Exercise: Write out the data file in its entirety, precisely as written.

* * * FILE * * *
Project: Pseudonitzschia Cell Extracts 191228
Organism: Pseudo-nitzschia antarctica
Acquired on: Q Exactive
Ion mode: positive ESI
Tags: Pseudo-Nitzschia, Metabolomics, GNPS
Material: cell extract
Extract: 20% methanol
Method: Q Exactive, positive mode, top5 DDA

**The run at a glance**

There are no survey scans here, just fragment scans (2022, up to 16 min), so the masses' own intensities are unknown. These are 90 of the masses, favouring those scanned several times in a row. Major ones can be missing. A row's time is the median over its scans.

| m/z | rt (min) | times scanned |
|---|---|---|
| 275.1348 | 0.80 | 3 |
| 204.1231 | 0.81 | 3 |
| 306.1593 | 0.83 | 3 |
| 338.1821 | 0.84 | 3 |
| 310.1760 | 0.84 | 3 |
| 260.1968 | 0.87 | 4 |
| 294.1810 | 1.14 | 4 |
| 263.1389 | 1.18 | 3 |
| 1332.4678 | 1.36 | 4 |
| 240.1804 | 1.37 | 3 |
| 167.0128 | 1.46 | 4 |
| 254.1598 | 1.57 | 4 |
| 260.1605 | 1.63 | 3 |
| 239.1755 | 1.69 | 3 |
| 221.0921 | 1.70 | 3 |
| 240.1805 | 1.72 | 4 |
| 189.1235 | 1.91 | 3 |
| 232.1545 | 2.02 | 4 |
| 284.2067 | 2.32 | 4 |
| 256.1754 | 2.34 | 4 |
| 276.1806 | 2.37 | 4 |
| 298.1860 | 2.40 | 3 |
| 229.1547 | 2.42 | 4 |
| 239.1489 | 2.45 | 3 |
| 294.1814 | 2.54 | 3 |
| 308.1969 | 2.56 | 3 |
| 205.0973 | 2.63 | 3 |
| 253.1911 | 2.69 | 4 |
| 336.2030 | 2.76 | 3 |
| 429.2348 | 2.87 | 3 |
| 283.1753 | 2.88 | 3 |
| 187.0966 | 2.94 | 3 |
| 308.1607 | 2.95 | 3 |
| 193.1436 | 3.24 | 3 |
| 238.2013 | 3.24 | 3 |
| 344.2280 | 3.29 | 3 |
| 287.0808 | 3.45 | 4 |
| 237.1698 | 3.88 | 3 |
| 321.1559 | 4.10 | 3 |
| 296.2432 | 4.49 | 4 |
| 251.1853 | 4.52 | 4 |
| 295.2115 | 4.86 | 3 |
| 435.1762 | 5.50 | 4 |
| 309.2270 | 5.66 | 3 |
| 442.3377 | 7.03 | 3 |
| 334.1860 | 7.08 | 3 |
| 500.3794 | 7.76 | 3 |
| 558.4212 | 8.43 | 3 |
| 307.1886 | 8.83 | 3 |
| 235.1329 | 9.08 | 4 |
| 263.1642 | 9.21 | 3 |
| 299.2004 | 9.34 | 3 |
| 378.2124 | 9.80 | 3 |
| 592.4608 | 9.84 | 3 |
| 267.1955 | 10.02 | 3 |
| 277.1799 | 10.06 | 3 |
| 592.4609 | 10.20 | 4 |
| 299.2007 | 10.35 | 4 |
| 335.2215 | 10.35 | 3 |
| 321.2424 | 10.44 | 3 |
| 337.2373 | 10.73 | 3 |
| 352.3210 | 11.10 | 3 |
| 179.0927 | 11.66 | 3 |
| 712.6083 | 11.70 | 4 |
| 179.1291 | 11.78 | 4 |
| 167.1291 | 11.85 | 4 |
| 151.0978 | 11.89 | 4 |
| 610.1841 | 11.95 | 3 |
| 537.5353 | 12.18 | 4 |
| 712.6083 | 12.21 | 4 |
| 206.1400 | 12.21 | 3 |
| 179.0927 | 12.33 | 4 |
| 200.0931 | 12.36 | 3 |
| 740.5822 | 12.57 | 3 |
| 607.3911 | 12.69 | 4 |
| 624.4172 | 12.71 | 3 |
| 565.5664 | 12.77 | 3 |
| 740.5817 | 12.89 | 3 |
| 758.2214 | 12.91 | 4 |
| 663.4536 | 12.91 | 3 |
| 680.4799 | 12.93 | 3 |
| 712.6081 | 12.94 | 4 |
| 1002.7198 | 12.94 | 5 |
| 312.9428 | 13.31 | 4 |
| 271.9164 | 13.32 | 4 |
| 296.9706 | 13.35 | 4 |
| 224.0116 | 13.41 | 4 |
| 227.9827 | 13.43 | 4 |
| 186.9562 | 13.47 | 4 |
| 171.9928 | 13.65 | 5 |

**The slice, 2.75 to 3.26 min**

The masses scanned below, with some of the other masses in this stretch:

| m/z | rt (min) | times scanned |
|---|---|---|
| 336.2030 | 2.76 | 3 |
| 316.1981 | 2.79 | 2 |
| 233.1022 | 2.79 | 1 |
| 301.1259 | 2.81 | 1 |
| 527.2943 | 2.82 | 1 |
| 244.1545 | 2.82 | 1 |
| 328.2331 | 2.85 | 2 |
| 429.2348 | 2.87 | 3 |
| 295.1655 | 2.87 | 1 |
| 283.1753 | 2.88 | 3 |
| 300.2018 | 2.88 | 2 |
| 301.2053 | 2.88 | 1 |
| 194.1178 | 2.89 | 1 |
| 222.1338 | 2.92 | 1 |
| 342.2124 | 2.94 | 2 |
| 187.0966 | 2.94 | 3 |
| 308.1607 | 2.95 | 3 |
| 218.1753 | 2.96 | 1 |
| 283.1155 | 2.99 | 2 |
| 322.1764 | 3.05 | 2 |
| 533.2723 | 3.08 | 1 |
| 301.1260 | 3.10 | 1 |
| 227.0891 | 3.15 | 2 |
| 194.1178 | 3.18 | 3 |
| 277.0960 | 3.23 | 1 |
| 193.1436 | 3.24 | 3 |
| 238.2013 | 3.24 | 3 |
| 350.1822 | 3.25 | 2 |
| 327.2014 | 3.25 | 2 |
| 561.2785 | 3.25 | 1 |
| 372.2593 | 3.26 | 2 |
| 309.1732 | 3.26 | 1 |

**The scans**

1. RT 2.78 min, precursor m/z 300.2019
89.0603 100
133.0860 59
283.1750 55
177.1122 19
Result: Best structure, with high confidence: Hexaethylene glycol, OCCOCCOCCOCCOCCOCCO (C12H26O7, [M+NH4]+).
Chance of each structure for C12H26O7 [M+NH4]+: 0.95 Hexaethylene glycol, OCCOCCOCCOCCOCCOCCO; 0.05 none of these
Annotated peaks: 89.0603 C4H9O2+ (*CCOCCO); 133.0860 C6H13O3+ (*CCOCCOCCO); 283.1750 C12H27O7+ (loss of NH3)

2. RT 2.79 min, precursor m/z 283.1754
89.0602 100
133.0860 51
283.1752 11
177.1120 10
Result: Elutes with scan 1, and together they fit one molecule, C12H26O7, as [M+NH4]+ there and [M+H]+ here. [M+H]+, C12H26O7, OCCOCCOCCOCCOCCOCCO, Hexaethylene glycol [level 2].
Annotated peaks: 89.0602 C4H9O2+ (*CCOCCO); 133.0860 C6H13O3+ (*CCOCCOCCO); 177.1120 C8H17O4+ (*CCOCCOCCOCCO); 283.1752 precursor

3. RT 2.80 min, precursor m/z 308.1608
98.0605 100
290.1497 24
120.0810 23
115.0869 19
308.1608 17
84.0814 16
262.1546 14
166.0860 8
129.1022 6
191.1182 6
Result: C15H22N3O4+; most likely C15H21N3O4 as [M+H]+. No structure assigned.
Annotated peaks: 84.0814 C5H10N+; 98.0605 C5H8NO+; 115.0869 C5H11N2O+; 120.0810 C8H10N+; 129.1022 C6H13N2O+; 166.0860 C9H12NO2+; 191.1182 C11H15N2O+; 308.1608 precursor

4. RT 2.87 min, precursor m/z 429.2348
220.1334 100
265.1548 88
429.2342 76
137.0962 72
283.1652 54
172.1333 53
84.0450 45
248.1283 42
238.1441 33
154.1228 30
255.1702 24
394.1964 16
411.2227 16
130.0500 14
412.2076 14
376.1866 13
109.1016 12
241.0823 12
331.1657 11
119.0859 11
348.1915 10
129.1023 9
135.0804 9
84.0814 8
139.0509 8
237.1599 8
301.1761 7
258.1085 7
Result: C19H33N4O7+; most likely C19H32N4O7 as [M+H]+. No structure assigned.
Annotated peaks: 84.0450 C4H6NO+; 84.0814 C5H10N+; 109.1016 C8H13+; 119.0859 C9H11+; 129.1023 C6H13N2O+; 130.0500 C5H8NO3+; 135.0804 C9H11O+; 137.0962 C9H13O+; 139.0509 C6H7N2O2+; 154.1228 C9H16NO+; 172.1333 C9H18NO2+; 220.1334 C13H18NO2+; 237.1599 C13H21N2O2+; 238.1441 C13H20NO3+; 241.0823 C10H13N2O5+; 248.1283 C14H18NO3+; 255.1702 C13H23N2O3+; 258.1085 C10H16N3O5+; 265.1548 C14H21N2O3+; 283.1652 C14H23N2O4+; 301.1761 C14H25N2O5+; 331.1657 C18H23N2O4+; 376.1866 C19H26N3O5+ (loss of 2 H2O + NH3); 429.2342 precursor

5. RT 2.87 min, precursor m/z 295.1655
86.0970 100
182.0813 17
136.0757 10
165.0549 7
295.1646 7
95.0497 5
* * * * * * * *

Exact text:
Project: Pseudonitzschia Cell Extracts 191228
Organism: Pseudo-nitzschia antarctica
Acquired on: Q Exactive
Ion mode: positive ESI
Tags: Pseudo-Nitzschia, Metabolomics, GNPS
Material: cell extract
Extract: 20% methanol
Method: Q Exactive, positive mode, top5 DDA

**The run at a glance**

There are no survey scans here, just fragment scans (2022, up to 16 min), so the masses' own intensities are unknown. These are 90 of the masses, favouring those scanned several times in a row. Major ones can be missing. A row's time is the median over its scans.

| m/z | rt (min) | times scanned |
|---|---|---|
| 275.1348 | 0.80 | 3 |
| 204.1231 | 0.81 | 3 |
| 306.1593 | 0.83 | 3 |
| 338.1821 | 0.84 | 3 |
| 310.1760 | 0.84 | 3 |
| 260.1968 | 0.87 | 4 |
| 294.1810 | 1.14 | 4 |
| 263.1389 | 1.18 | 3 |
| 1332.4678 | 1.36 | 4 |
| 240.1804 | 1.37 | 3 |
| 167.0128 | 1.46 | 4 |
| 254.1598 | 1.57 | 4 |
| 260.1605 | 1.63 | 3 |
| 239.1755 | 1.69 | 3 |
| 221.0921 | 1.70 | 3 |
| 240.1805 | 1.72 | 4 |
| 189.1235 | 1.91 | 3 |
| 232.1545 | 2.02 | 4 |
| 284.2067 | 2.32 | 4 |
| 256.1754 | 2.34 | 4 |
| 276.1806 | 2.37 | 4 |
| 298.1860 | 2.40 | 3 |
| 229.1547 | 2.42 | 4 |
| 239.1489 | 2.45 | 3 |
| 294.1814 | 2.54 | 3 |
| 308.1969 | 2.56 | 3 |
| 205.0973 | 2.63 | 3 |
| 253.1911 | 2.69 | 4 |
| 336.2030 | 2.76 | 3 |
| 429.2348 | 2.87 | 3 |
| 283.1753 | 2.88 | 3 |
| 187.0966 | 2.94 | 3 |
| 308.1607 | 2.95 | 3 |
| 193.1436 | 3.24 | 3 |
| 238.2013 | 3.24 | 3 |
| 344.2280 | 3.29 | 3 |
| 287.0808 | 3.45 | 4 |
| 237.1698 | 3.88 | 3 |
| 321.1559 | 4.10 | 3 |
| 296.2432 | 4.49 | 4 |
| 251.1853 | 4.52 | 4 |
| 295.2115 | 4.86 | 3 |
| 435.1762 | 5.50 | 4 |
| 309.2270 | 5.66 | 3 |
| 442.3377 | 7.03 | 3 |
| 334.1860 | 7.08 | 3 |
| 500.3794 | 7.76 | 3 |
| 558.4212 | 8.43 | 3 |
| 307.1886 | 8.83 | 3 |
| 235.1329 | 9.08 | 4 |
| 263.1642 | 9.21 | 3 |
| 299.2004 | 9.34 | 3 |
| 378.2124 | 9.80 | 3 |
| 592.4608 | 9.84 | 3 |
| 267.1955 | 10.02 | 3 |
| 277.1799 | 10.06 | 3 |
| 592.4609 | 10.20 | 4 |
| 299.2007 | 10.35 | 4 |
| 335.2215 | 10.35 | 3 |
| 321.2424 | 10.44 | 3 |
| 337.2373 | 10.73 | 3 |
| 352.3210 | 11.10 | 3 |
| 179.0927 | 11.66 | 3 |
| 712.6083 | 11.70 | 4 |
| 179.1291 | 11.78 | 4 |
| 167.1291 | 11.85 | 4 |
| 151.0978 | 11.89 | 4 |
| 610.1841 | 11.95 | 3 |
| 537.5353 | 12.18 | 4 |
| 712.6083 | 12.21 | 4 |
| 206.1400 | 12.21 | 3 |
| 179.0927 | 12.33 | 4 |
| 200.0931 | 12.36 | 3 |
| 740.5822 | 12.57 | 3 |
| 607.3911 | 12.69 | 4 |
| 624.4172 | 12.71 | 3 |
| 565.5664 | 12.77 | 3 |
| 740.5817 | 12.89 | 3 |
| 758.2214 | 12.91 | 4 |
| 663.4536 | 12.91 | 3 |
| 680.4799 | 12.93 | 3 |
| 712.6081 | 12.94 | 4 |
| 1002.7198 | 12.94 | 5 |
| 312.9428 | 13.31 | 4 |
| 271.9164 | 13.32 | 4 |
| 296.9706 | 13.35 | 4 |
| 224.0116 | 13.41 | 4 |
| 227.9827 | 13.43 | 4 |
| 186.9562 | 13.47 | 4 |
| 171.9928 | 13.65 | 5 |

**The slice, 2.75 to 3.26 min**

The masses scanned below, with some of the other masses in this stretch:

| m/z | rt (min) | times scanned |
|---|---|---|
| 336.2030 | 2.76 | 3 |
| 316.1981 | 2.79 | 2 |
| 233.1022 | 2.79 | 1 |
| 301.1259 | 2.81 | 1 |
| 527.2943 | 2.82 | 1 |
| 244.1545 | 2.82 | 1 |
| 328.2331 | 2.85 | 2 |
| 429.2348 | 2.87 | 3 |
| 295.1655 | 2.87 | 1 |
| 283.1753 | 2.88 | 3 |
| 300.2018 | 2.88 | 2 |
| 301.2053 | 2.88 | 1 |
| 194.1178 | 2.89 | 1 |
| 222.1338 | 2.92 | 1 |
| 342.2124 | 2.94 | 2 |
| 187.0966 | 2.94 | 3 |
| 308.1607 | 2.95 | 3 |
| 218.1753 | 2.96 | 1 |
| 283.1155 | 2.99 | 2 |
| 322.1764 | 3.05 | 2 |
| 533.2723 | 3.08 | 1 |
| 301.1260 | 3.10 | 1 |
| 227.0891 | 3.15 | 2 |
| 194.1178 | 3.18 | 3 |
| 277.0960 | 3.23 | 1 |
| 193.1436 | 3.24 | 3 |
| 238.2013 | 3.24 | 3 |
| 350.1822 | 3.25 | 2 |
| 327.2014 | 3.25 | 2 |
| 561.2785 | 3.25 | 1 |
| 372.2593 | 3.26 | 2 |
| 309.1732 | 3.26 | 1 |

**The scans**

1. RT 2.78 min, precursor m/z 300.2019
89.0603 100
133.0860 59
283.1750 55
177.1122 19
Result: Best structure, with high confidence: Hexaethylene glycol, OCCOCCOCCOCCOCCOCCO (C12H26O7, [M+NH4]+).
Chance of each structure for C12H26O7 [M+NH4]+: 0.95 Hexaethylene glycol, OCCOCCOCCOCCOCCOCCO; 0.05 none of these
Annotated peaks: 89.0603 C4H9O2+ (*CCOCCO); 133.0860 C6H13O3+ (*CCOCCOCCO); 283.1750 C12H27O7+ (loss of NH3)

2. RT 2.79 min, precursor m/z 283.1754
89.0602 100
133.0860 51
283.1752 11
177.1120 10
Result: Elutes with scan 1, and together they fit one molecule, C12H26O7, as [M+NH4]+ there and [M+H]+ here. [M+H]+, C12H26O7, OCCOCCOCCOCCOCCOCCO, Hexaethylene glycol [level 2].
Annotated peaks: 89.0602 C4H9O2+ (*CCOCCO); 133.0860 C6H13O3+ (*CCOCCOCCO); 177.1120 C8H17O4+ (*CCOCCOCCOCCO); 283.1752 precursor

3. RT 2.80 min, precursor m/z 308.1608
98.0605 100
290.1497 24
120.0810 23
115.0869 19
308.1608 17
84.0814 16
262.1546 14
166.0860 8
129.1022 6
191.1182 6
Result: C15H22N3O4+; most likely C15H21N3O4 as [M+H]+. No structure assigned.
Annotated peaks: 84.0814 C5H10N+; 98.0605 C5H8NO+; 115.0869 C5H11N2O+; 120.0810 C8H10N+; 129.1022 C6H13N2O+; 166.0860 C9H12NO2+; 191.1182 C11H15N2O+; 308.1608 precursor

4. RT 2.87 min, precursor m/z 429.2348
220.1334 100
265.1548 88
429.2342 76
137.0962 72
283.1652 54
172.1333 53
84.0450 45
248.1283 42
238.1441 33
154.1228 30
255.1702 24
394.1964 16
411.2227 16
130.0500 14
412.2076 14
376.1866 13
109.1016 12
241.0823 12
331.1657 11
119.0859 11
348.1915 10
129.1023 9
135.0804 9
84.0814 8
139.0509 8
237.1599 8
301.1761 7
258.1085 7
Result: C19H33N4O7+; most likely C19H32N4O7 as [M+H]+. No structure assigned.
Annotated peaks: 84.0450 C4H6NO+; 84.0814 C5H10N+; 109.1016 C8H13+; 119.0859 C9H11+; 129.1023 C6H13N2O+; 130.0500 C5H8NO3+; 135.0804 C9H11O+; 137.0962 C9H13O+; 139.0509 C6H7N2O2+; 154.1228 C9H16NO+; 172.1333 C9H18NO2+; 220.1334 C13H18NO2+; 237.1599 C13H21N2O2+; 238.1441 C13H20NO3+; 241.0823 C10H13N2O5+; 248.1283 C14H18NO3+; 255.1702 C13H23N2O3+; 258.1085 C10H16N3O5+; 265.1548 C14H21N2O3+; 283.1652 C14H23N2O4+; 301.1761 C14H25N2O5+; 331.1657 C18H23N2O4+; 376.1866 C19H26N3O5+ (loss of 2 H2O + NH3); 429.2342 precursor

5. RT 2.87 min, precursor m/z 295.1655
86.0970 100
182.0813 17
136.0757 10
165.0549 7
295.1646 7
95.0497 5